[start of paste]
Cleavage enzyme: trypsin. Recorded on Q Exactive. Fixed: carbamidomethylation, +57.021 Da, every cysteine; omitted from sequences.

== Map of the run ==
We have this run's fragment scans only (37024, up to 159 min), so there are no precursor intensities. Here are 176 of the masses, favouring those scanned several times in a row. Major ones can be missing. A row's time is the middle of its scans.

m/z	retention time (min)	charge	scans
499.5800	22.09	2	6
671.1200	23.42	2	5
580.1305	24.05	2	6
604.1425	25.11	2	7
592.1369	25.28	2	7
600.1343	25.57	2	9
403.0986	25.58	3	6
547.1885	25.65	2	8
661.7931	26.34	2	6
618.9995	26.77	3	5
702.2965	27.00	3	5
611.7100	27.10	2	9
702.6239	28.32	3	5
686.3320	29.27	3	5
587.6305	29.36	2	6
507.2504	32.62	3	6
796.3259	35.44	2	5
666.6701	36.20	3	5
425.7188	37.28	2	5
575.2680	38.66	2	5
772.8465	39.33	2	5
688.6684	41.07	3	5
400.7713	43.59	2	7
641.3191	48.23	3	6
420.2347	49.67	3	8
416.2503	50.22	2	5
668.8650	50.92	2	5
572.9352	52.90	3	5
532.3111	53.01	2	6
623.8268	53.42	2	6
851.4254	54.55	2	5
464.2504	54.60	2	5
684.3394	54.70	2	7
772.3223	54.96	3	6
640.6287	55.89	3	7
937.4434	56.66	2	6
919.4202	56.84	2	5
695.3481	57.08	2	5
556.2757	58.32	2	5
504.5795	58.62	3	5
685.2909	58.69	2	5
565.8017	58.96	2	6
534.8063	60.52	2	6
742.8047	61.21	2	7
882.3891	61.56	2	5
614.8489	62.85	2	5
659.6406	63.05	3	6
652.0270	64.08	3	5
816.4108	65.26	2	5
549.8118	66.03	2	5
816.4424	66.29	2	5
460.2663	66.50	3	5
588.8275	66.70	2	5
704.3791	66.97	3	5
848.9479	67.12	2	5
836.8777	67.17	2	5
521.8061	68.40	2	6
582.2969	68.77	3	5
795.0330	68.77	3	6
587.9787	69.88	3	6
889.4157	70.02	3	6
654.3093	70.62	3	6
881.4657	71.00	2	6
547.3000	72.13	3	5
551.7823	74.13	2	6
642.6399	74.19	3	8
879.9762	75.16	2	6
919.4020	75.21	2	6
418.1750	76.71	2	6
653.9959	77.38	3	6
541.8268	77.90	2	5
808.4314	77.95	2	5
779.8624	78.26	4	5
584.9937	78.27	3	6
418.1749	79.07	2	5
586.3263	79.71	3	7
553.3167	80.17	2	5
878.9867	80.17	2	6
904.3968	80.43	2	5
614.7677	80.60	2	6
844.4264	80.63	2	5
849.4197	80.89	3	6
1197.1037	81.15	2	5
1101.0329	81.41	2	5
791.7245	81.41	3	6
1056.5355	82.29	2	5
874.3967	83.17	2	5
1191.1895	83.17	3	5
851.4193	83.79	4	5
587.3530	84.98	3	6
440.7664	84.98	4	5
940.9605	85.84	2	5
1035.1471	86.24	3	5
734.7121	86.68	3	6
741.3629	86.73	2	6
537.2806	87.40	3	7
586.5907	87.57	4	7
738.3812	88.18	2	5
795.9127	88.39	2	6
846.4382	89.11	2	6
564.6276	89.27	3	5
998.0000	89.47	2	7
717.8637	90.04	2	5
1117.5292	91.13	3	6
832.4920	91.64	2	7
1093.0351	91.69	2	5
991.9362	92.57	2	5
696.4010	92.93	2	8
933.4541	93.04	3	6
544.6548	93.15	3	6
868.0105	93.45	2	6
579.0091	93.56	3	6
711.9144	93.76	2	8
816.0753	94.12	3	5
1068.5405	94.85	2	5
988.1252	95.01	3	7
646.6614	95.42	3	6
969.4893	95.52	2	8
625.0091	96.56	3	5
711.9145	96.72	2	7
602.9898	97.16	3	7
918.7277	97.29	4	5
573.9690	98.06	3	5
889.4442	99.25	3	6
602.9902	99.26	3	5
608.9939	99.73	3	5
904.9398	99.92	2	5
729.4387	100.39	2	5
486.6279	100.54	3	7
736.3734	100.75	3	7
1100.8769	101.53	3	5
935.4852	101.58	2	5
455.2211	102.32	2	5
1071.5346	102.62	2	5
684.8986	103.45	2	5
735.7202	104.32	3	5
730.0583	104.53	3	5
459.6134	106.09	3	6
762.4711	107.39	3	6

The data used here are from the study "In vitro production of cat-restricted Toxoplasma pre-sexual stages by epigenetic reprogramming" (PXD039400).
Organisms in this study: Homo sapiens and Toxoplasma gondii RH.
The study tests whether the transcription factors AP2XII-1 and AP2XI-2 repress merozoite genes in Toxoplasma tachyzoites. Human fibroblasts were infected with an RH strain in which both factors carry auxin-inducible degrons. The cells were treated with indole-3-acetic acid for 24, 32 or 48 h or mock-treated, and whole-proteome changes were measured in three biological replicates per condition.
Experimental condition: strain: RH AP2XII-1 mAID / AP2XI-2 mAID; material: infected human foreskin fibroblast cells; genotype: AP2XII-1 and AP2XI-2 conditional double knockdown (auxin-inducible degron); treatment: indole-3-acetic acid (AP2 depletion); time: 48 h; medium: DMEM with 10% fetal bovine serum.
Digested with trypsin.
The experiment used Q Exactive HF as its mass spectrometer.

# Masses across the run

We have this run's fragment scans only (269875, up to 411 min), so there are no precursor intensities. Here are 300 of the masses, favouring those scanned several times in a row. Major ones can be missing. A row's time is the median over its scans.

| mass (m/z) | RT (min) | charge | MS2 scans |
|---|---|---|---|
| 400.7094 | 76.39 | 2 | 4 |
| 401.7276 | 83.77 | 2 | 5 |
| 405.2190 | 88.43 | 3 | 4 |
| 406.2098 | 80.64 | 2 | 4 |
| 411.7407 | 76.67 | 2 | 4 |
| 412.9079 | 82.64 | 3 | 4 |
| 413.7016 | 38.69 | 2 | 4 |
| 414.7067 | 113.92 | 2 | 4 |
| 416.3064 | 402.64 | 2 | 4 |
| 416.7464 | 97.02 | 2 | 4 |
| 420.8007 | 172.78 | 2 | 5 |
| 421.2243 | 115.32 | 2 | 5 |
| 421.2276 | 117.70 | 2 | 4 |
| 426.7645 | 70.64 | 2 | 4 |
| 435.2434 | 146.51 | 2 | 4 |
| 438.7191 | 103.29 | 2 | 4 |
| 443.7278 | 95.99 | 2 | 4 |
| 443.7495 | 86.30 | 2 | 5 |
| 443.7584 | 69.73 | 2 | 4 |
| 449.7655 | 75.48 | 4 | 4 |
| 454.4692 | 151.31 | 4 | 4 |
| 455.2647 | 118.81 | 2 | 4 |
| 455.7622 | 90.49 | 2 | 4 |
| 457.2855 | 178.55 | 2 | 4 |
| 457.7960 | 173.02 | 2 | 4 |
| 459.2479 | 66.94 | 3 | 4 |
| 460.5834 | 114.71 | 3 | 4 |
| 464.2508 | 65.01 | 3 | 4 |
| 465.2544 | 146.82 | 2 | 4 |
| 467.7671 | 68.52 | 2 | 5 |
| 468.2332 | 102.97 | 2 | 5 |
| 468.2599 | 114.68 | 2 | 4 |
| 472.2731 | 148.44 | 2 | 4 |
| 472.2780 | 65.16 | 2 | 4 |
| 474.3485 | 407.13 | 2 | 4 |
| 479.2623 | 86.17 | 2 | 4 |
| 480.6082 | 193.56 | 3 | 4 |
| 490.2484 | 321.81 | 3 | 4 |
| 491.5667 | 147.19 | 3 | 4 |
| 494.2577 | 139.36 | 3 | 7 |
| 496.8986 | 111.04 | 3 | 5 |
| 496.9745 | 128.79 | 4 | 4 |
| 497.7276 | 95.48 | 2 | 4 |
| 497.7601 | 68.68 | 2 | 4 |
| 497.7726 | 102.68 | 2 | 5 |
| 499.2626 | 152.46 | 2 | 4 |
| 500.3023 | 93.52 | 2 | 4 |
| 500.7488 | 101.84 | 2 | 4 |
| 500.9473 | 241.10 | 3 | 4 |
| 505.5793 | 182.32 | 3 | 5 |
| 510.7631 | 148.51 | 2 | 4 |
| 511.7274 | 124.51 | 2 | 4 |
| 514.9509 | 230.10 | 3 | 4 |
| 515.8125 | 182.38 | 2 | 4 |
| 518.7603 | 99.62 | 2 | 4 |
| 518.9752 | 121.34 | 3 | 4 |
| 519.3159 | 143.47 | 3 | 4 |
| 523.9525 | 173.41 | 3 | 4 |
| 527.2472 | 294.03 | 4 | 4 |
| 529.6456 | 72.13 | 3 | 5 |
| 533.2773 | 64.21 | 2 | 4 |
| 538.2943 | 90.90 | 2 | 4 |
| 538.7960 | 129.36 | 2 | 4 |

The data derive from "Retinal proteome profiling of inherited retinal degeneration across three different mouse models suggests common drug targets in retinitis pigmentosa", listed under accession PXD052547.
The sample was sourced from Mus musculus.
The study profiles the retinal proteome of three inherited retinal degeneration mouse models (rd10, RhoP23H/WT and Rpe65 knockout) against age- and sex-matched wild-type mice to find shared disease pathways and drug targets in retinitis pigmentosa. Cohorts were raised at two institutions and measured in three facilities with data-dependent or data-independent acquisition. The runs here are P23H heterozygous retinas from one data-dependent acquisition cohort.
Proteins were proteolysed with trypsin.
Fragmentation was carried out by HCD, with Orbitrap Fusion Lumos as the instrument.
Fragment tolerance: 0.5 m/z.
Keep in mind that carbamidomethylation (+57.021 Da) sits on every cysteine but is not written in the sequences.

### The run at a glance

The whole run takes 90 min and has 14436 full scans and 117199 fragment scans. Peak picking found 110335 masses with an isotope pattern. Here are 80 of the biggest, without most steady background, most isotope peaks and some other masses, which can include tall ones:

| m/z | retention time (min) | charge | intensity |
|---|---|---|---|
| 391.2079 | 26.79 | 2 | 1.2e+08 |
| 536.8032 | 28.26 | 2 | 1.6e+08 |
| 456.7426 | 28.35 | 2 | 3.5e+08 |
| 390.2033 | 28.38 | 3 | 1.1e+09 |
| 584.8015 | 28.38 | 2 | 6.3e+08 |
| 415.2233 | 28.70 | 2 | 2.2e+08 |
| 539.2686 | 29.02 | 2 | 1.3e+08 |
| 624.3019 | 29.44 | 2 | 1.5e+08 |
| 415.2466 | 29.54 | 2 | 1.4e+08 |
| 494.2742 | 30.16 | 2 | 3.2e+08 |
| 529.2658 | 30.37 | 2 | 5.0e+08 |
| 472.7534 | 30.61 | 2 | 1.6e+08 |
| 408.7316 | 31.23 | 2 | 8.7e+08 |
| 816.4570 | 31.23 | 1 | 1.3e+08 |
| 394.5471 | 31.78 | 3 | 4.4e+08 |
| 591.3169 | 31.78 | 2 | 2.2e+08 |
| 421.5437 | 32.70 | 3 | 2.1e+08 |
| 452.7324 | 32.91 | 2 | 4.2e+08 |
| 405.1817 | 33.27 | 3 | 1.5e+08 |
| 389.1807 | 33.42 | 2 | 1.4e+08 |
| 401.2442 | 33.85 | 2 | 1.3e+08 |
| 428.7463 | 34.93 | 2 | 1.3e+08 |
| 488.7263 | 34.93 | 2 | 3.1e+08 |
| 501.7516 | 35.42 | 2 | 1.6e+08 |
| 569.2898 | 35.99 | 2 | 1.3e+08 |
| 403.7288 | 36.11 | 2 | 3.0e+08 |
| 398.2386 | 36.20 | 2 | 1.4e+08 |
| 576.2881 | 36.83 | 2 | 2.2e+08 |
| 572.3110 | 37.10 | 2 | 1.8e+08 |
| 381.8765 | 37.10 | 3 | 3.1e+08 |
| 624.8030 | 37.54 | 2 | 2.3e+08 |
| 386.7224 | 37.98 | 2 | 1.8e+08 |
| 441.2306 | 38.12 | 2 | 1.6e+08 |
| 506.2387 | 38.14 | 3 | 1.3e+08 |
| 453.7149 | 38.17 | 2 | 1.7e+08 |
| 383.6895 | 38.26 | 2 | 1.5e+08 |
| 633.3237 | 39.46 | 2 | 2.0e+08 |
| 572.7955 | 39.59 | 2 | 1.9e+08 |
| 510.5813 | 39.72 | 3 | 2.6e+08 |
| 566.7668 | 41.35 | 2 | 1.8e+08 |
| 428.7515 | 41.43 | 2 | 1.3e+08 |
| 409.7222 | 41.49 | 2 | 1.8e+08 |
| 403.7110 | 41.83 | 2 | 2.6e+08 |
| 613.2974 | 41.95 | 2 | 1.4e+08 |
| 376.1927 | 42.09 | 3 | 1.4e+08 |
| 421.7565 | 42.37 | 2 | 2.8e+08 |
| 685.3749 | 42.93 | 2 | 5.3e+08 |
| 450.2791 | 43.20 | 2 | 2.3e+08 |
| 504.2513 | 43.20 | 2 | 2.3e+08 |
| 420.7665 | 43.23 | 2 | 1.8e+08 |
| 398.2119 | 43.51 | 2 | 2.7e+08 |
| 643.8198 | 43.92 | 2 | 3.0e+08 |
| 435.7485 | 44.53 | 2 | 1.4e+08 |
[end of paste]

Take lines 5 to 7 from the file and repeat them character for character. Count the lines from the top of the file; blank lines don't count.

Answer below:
499.5800	22.09	2	6
671.1200	23.42	2	5
580.1305	24.05	2	6